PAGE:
1. J.W. said...

    Wow, I’ve never really read her stuff before so I’m amazed by Roberts’ bombastic, arrogant, condescending writing style in the Clark and Beane pieces. Even without analyzing her content, you get the sense that this is a writer who has a slightly above-average knack for stringing words together, but is so obsessed with seeming like a brilliant wordsmith that each sentence drips with an aggressive desire to impress. To use a simile Ms. Roberts might employ, she writes as if through clenched teeth.

  2. Sara K said...

    Those links within the article detailing Roberts’ history of spiteful, fallacious character assassination are golden. Thanks for posting, CC!

  3. Anthony said...

    Nice article. I listened to her on WFAN yesterday and she kept talking about her sources “passing the litmus test” as if that cliche actually means anything. She is an ignorant hack.

  4. Craig Calcaterra said...

    That comment may be more telling than she thought, Anthony. She was probably going for something like “passing the smell test,” which is rough judgment on whether someone is telling the truth or not.  A “litmus test,” however, is a term in politics used to describe a situation in which someone subscribes to a particular opinion or othodoxy.

    I have no problem believing that Roberts had a litmus test here: say something bad about A-Rod, and you pass.  Say something good about him, and you don’t.

  5. Aaron Moreno said...

    It’s not the complete inability to grasp baseball that gets me, it’s the seemingly random strings of adjectives, often from other sports.

  6. David said...

    Good article and it’s good to see a few fellas actually answer the call of Jason Whitlock for journalists to actually question and think critically of people in their own industry.

    RE: Pitch-tipping.  Joe Posnanski, a writer of baseball and pop culture, did the next-best thing to looking at the video tape of the Rangers games: he looked at the stats.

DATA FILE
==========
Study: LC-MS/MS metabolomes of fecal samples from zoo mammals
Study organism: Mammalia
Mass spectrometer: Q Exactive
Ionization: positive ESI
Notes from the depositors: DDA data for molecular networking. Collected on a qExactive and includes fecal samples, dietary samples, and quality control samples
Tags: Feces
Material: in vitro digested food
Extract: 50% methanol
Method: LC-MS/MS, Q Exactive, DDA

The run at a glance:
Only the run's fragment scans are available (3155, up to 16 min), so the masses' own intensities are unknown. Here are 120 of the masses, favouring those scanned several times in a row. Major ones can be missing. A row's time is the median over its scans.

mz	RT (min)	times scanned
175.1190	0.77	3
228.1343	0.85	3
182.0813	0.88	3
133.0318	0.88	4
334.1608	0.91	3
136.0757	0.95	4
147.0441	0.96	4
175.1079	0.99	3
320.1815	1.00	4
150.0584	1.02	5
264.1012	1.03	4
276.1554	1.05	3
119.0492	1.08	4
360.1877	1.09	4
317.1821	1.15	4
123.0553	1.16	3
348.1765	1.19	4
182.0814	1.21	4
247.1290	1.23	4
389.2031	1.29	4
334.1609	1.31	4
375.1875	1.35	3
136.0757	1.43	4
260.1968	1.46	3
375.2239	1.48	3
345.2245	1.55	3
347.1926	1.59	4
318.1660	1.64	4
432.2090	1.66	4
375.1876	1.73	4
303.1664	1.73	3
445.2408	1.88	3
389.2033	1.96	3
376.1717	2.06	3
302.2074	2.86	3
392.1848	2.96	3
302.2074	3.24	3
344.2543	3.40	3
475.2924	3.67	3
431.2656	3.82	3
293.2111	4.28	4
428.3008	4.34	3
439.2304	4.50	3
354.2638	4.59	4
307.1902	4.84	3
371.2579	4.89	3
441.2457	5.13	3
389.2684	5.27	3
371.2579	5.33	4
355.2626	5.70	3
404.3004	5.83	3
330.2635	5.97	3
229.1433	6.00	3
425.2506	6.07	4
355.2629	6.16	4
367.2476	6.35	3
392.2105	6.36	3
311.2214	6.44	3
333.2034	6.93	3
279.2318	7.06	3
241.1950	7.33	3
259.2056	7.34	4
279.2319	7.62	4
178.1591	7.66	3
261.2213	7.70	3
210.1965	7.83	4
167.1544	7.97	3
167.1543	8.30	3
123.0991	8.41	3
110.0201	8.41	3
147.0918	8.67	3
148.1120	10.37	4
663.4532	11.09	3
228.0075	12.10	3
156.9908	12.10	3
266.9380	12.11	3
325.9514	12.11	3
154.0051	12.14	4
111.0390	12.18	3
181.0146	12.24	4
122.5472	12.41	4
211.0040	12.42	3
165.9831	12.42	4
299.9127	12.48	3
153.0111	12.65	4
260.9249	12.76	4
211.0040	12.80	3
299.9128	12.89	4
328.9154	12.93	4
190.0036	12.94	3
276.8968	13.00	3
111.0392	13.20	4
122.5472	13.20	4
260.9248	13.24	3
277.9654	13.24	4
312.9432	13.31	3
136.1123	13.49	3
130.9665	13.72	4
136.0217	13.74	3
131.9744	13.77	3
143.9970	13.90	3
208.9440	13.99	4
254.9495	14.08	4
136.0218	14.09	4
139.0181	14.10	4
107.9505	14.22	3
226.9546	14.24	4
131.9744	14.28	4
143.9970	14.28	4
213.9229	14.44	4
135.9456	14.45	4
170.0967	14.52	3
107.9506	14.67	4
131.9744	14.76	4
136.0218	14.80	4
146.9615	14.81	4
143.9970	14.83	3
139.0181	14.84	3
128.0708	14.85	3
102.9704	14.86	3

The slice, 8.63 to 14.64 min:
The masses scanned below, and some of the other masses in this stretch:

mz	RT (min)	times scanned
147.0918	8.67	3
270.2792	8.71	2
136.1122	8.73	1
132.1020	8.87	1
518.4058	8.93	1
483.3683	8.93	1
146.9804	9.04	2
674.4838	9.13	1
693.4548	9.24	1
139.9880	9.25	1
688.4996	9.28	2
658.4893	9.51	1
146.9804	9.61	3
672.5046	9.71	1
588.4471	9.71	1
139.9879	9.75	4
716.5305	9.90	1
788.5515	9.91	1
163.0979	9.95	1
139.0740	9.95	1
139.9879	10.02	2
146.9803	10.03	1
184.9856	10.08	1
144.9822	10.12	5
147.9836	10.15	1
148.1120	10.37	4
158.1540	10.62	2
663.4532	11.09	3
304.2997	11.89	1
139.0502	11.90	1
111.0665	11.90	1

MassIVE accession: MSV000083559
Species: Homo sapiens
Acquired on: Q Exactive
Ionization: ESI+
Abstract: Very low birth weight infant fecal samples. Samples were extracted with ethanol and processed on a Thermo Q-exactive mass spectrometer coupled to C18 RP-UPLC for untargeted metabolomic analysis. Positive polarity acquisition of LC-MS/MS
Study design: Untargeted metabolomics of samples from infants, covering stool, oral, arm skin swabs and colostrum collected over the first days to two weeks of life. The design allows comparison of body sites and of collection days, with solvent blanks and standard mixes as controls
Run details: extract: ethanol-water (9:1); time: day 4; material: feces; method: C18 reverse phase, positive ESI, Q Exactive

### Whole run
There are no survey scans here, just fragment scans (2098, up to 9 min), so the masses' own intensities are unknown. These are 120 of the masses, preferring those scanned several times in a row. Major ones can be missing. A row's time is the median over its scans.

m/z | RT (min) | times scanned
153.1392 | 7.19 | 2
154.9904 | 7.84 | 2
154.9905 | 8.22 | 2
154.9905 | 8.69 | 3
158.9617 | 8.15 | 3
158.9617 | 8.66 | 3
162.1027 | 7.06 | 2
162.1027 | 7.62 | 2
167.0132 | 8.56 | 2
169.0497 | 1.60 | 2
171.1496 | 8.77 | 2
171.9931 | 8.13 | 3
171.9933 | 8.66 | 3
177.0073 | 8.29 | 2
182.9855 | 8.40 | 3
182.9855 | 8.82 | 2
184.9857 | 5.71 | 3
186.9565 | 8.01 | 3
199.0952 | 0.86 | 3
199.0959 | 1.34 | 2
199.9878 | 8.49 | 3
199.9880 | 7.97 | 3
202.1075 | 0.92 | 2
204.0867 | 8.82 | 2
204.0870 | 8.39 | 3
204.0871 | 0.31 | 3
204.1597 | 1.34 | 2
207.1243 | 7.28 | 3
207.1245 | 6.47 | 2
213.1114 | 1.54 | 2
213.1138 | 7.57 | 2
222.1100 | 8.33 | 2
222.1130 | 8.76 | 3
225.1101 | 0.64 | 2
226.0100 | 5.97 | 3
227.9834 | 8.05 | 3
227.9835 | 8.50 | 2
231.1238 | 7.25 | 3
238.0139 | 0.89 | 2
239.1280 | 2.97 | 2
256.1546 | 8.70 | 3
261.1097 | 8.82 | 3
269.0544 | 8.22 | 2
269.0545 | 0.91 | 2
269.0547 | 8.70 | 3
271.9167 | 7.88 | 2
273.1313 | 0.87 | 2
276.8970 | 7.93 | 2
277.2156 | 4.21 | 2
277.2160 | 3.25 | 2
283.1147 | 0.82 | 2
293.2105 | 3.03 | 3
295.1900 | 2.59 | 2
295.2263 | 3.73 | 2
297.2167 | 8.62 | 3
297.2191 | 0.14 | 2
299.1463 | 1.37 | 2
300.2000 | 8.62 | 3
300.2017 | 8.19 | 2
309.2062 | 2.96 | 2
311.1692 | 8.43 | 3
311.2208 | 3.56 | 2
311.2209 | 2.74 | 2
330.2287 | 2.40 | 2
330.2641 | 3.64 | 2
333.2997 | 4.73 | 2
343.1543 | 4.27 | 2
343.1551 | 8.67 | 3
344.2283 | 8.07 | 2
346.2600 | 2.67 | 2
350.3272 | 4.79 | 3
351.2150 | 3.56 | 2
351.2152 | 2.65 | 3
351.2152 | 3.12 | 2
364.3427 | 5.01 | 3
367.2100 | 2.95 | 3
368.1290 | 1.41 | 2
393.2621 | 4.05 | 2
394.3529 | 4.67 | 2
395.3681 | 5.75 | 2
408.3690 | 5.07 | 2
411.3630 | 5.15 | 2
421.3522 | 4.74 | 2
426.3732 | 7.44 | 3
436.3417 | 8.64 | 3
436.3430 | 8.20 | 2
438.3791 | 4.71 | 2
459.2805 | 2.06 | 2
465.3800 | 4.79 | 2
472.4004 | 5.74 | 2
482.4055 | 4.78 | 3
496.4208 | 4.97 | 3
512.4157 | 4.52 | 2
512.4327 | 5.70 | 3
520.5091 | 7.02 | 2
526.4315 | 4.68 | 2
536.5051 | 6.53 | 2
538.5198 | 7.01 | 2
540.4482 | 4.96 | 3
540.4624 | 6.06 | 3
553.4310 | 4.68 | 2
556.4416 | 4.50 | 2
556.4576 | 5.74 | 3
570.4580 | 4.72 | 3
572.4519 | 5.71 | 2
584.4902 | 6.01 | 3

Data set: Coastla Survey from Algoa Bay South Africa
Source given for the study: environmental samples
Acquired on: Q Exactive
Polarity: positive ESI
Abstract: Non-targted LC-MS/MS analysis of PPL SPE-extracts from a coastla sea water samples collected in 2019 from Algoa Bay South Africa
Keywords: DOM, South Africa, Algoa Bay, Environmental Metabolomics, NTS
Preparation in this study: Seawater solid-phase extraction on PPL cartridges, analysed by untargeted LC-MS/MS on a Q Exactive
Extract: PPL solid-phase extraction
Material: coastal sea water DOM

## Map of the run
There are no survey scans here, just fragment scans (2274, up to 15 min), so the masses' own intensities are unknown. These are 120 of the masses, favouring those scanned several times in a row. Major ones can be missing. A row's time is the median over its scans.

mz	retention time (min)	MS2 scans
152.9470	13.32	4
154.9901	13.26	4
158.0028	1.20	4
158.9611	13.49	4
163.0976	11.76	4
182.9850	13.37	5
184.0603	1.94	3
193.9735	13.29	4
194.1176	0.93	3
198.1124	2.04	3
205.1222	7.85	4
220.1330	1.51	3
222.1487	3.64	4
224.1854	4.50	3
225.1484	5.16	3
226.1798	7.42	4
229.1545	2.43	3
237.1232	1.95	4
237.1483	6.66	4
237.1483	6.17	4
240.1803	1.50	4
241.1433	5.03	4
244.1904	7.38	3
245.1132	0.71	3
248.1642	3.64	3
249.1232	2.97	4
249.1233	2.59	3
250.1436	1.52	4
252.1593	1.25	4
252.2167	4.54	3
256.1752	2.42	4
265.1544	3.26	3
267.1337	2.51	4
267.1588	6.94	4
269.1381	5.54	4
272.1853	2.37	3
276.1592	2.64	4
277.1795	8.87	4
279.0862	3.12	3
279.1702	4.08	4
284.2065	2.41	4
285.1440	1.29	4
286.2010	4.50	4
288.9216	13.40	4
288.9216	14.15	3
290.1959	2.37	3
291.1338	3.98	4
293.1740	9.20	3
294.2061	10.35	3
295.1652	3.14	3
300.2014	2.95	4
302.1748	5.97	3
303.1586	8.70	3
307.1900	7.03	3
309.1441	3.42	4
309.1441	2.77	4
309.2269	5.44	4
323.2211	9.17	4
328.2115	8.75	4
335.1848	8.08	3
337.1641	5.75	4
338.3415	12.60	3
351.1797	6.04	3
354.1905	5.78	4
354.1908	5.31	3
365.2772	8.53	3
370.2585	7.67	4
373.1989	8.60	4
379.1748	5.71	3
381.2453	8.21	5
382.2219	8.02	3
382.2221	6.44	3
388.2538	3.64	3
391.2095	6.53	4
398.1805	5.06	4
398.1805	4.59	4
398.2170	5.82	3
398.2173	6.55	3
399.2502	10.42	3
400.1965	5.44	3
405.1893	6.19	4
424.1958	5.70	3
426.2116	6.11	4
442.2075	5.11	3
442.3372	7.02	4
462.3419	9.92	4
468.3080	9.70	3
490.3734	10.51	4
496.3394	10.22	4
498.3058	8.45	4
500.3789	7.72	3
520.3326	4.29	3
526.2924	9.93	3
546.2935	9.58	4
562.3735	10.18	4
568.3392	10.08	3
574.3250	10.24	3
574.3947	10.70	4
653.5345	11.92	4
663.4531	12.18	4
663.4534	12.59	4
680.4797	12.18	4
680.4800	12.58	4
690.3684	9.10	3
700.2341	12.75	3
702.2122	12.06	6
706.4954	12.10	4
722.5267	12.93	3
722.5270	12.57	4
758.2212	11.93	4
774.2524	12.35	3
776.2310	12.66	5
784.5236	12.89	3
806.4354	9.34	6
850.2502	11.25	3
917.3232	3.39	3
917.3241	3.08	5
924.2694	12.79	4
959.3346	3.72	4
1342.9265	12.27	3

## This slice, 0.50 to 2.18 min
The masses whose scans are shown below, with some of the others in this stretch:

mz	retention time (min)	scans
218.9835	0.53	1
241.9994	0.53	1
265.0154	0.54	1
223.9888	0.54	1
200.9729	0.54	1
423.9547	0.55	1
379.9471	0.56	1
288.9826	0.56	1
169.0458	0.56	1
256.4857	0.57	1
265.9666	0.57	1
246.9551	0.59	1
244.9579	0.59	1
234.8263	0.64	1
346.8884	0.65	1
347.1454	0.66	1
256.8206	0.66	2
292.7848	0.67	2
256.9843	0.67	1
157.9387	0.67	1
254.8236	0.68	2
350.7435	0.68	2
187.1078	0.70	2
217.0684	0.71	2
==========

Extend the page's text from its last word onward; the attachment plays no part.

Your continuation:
Bottom line?  In his years with the Rangers, A-Rod’s OPS:

    Blowout games: 1.084
    Non-Blowouts: 1.088

    Blowout game was defined as a 5-run differential.

    He did find that Bret Boone and Miguel Tejada mashed Rangers’ pitching, but I don’t think that anybody thinks that that matters for anything.

    Bottom line: There remains zero evidence that this occurred.  It comes down to Selena Roberts vs. Buck Showalter/Michael Young/Jeff Brantley/The Stats/Doug Mientkievicz.

    Who’s more credible?

  7. Brian Cheetham said...

    Well, OK, but you have to consider Rodriguez’ track record here too. Slapping the ball out of Arroyo’s glove? Yelling “I got it” behind Howie Clark on a pop up? Lying to the perky Katie Couric?

    Rodriguez has shown himself to be what I would call “without honor” in numerous situations. If he would try to slap a ball out of a fielder’s glove (and then deny it, even when the ump calls him for interference), then it is impossible not to believe that cheating is part of his “game.” Juice? Tipping pitches? Madonna? It’s all believable, because we’ve all seen enough of Rodriguez to understand *who he is*.

  8. Craig Calcaterra said...

    Brian—I can’t argue with the premise: given his track record it would not be particularly difficult to believe these allegations, assuming there was some evidence other than Roberts’ word here.  If she had one person on the record about pitch tipping, or if she had some video analysis evidence, or if she had some statistical evidence,  her predispositions or previous and errors would be far less relevant.

    But she has nothing, and no matter what we know of Alex Rodriguez to date, and no matter what we think he may be capable of, we have to have something on which to hang our hat, here, don’t we?

  9. David said...


    No, I don’t know “Who A-Rod is” and I highly doubt that you do, either.